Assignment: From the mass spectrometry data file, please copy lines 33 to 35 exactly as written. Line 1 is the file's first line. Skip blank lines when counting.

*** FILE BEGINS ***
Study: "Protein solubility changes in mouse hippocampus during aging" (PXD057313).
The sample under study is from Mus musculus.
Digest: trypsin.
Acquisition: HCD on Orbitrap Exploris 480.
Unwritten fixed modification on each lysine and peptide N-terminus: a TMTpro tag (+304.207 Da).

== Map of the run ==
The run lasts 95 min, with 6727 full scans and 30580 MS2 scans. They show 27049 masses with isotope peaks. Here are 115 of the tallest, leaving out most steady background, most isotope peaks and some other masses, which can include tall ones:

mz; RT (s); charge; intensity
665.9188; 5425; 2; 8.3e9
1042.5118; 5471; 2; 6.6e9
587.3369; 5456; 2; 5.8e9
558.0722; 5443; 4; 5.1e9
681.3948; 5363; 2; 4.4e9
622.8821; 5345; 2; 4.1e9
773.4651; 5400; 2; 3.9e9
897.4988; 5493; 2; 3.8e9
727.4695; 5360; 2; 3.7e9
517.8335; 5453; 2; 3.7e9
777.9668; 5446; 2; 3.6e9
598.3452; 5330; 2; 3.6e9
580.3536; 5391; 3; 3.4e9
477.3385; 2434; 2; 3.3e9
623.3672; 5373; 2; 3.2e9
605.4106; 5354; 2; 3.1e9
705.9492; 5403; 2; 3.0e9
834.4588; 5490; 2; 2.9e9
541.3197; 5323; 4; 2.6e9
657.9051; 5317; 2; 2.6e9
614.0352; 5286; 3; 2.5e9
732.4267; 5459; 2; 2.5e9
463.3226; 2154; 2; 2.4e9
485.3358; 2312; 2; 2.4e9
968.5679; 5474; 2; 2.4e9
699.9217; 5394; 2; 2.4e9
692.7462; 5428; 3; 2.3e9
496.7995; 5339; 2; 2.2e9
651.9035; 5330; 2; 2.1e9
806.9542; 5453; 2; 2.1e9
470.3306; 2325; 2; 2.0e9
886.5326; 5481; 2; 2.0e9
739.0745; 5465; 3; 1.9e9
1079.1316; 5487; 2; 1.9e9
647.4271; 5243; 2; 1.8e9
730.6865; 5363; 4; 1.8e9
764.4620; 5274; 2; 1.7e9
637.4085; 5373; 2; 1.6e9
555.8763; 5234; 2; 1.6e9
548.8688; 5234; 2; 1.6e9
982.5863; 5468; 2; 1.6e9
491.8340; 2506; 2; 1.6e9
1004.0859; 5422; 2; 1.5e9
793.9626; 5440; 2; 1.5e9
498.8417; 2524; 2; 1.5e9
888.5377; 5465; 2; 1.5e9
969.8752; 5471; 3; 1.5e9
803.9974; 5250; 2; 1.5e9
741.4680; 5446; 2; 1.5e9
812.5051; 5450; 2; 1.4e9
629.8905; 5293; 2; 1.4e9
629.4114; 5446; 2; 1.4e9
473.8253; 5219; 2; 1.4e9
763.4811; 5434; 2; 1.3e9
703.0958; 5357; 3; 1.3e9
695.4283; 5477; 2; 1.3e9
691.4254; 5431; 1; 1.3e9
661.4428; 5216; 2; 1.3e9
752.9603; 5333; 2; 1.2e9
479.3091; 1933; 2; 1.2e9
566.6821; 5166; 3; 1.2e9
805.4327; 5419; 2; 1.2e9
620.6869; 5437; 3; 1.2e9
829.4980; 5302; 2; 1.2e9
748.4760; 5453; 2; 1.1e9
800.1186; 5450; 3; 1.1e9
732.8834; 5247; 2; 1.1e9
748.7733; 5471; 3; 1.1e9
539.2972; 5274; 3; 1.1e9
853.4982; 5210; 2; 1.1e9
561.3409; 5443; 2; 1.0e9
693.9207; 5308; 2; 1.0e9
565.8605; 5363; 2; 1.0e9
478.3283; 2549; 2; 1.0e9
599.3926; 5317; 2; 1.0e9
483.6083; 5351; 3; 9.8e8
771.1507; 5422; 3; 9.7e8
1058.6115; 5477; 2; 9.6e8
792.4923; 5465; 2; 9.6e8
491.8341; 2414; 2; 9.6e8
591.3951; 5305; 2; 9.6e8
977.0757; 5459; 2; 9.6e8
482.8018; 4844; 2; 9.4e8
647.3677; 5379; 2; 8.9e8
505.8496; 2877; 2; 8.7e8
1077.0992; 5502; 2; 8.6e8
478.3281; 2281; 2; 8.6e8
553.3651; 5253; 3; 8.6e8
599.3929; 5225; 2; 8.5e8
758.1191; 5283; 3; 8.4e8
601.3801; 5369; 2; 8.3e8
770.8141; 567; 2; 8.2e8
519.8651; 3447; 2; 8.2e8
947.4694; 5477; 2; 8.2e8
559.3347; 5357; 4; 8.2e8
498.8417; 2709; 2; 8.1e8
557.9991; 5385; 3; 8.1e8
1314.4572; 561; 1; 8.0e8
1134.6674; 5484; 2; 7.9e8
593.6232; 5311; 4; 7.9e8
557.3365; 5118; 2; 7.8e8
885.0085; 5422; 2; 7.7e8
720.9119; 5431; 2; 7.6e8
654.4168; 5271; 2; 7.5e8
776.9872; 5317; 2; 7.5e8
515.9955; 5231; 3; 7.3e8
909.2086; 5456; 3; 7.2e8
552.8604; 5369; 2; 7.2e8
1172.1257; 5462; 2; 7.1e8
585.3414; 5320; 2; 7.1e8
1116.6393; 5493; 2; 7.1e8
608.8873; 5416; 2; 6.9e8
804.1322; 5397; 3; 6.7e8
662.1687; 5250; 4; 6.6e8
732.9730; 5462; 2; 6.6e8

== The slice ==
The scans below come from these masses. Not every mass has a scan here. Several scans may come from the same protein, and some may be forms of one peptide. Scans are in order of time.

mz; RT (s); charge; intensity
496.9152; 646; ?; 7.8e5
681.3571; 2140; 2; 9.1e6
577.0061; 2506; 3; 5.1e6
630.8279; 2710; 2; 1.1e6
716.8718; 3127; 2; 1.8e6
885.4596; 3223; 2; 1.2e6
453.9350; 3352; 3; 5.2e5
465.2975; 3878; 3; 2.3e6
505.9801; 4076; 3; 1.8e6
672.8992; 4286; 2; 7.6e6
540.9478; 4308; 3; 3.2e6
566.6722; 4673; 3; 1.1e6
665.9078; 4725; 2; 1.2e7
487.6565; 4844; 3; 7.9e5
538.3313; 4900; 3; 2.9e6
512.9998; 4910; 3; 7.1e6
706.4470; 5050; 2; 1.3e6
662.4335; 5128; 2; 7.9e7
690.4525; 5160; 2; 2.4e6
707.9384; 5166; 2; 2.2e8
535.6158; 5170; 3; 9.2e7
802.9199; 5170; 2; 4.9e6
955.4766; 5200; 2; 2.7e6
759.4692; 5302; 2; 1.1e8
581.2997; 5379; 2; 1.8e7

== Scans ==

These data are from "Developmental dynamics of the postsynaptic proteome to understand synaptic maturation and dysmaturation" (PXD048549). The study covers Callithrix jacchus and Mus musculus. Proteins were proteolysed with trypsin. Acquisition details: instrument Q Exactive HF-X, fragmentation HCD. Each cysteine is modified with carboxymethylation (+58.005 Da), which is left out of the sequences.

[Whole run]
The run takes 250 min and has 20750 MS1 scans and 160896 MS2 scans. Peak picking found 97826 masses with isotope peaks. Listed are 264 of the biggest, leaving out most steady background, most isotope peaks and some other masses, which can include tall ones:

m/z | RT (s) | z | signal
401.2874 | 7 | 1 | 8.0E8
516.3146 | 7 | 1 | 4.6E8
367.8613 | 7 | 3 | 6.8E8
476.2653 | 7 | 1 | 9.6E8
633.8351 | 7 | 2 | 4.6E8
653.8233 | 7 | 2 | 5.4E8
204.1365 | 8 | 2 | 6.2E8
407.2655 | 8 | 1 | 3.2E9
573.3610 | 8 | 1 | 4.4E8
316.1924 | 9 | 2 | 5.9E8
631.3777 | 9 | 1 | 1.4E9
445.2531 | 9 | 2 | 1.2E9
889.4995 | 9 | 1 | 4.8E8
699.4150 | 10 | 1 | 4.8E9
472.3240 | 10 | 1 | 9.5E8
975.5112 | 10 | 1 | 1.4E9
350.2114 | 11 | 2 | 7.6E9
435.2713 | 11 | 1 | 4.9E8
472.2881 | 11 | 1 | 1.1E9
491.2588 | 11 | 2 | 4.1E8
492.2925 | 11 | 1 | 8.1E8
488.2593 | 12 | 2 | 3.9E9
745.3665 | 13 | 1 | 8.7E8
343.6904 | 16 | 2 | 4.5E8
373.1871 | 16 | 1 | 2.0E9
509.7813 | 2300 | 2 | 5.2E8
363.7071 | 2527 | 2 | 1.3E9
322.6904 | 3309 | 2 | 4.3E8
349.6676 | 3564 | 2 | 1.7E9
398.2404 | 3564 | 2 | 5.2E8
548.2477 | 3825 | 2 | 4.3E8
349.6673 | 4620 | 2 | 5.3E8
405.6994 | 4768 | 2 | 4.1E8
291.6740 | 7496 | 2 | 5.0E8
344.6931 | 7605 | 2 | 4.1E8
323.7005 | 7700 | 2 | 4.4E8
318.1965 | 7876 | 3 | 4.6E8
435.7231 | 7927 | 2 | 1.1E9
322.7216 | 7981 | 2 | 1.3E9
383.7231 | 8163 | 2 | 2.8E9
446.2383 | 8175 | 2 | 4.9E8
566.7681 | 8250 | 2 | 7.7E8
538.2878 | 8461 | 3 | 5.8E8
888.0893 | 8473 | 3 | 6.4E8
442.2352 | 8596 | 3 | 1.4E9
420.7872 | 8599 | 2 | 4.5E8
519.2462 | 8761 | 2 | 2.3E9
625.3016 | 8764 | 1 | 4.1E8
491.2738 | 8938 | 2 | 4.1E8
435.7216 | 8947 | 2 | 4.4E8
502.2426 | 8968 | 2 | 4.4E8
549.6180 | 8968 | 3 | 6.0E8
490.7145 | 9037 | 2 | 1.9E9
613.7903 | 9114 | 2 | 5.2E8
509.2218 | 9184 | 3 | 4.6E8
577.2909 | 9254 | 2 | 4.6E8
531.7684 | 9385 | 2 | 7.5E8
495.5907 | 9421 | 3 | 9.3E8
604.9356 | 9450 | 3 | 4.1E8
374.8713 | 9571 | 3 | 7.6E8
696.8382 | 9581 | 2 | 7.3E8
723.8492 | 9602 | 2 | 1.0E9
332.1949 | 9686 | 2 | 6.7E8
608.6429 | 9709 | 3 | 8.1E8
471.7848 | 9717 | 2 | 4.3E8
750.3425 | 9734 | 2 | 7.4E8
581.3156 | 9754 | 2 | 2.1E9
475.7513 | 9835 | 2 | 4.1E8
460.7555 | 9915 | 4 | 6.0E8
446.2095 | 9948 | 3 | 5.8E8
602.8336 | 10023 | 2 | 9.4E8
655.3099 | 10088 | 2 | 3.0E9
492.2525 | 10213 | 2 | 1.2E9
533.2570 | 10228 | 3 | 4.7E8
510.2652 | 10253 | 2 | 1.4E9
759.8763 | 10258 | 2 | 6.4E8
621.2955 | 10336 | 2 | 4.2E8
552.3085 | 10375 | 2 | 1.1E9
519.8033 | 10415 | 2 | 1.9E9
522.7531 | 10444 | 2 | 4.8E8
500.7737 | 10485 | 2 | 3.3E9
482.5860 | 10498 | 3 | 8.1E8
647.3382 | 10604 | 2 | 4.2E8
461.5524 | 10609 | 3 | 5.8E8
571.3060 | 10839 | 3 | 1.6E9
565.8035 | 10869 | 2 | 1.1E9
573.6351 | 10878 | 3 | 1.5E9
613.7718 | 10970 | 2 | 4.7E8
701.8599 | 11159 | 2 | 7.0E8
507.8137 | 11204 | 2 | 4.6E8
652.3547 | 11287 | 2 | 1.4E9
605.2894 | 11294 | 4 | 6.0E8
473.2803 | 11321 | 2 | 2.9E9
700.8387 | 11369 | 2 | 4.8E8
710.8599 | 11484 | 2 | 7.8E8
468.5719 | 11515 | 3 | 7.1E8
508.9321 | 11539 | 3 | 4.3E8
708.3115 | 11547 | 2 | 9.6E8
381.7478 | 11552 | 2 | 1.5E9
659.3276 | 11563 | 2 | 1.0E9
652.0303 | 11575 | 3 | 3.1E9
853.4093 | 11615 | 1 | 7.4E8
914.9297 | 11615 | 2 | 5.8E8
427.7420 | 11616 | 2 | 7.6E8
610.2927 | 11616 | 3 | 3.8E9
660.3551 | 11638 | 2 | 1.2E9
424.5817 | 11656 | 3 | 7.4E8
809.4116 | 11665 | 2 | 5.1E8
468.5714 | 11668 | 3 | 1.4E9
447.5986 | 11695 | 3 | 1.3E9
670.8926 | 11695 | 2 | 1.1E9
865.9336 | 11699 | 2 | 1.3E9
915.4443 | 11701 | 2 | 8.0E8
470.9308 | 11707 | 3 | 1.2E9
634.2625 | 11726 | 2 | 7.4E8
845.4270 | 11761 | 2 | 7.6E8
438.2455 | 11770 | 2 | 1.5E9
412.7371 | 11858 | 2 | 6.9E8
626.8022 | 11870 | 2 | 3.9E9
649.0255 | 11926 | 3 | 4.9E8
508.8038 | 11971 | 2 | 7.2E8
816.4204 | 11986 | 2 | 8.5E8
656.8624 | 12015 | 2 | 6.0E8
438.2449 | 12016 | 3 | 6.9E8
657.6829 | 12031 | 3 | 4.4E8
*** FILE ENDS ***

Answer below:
968.5679; 5474; 2; 2.4e9
699.9217; 5394; 2; 2.4e9
692.7462; 5428; 3; 2.3e9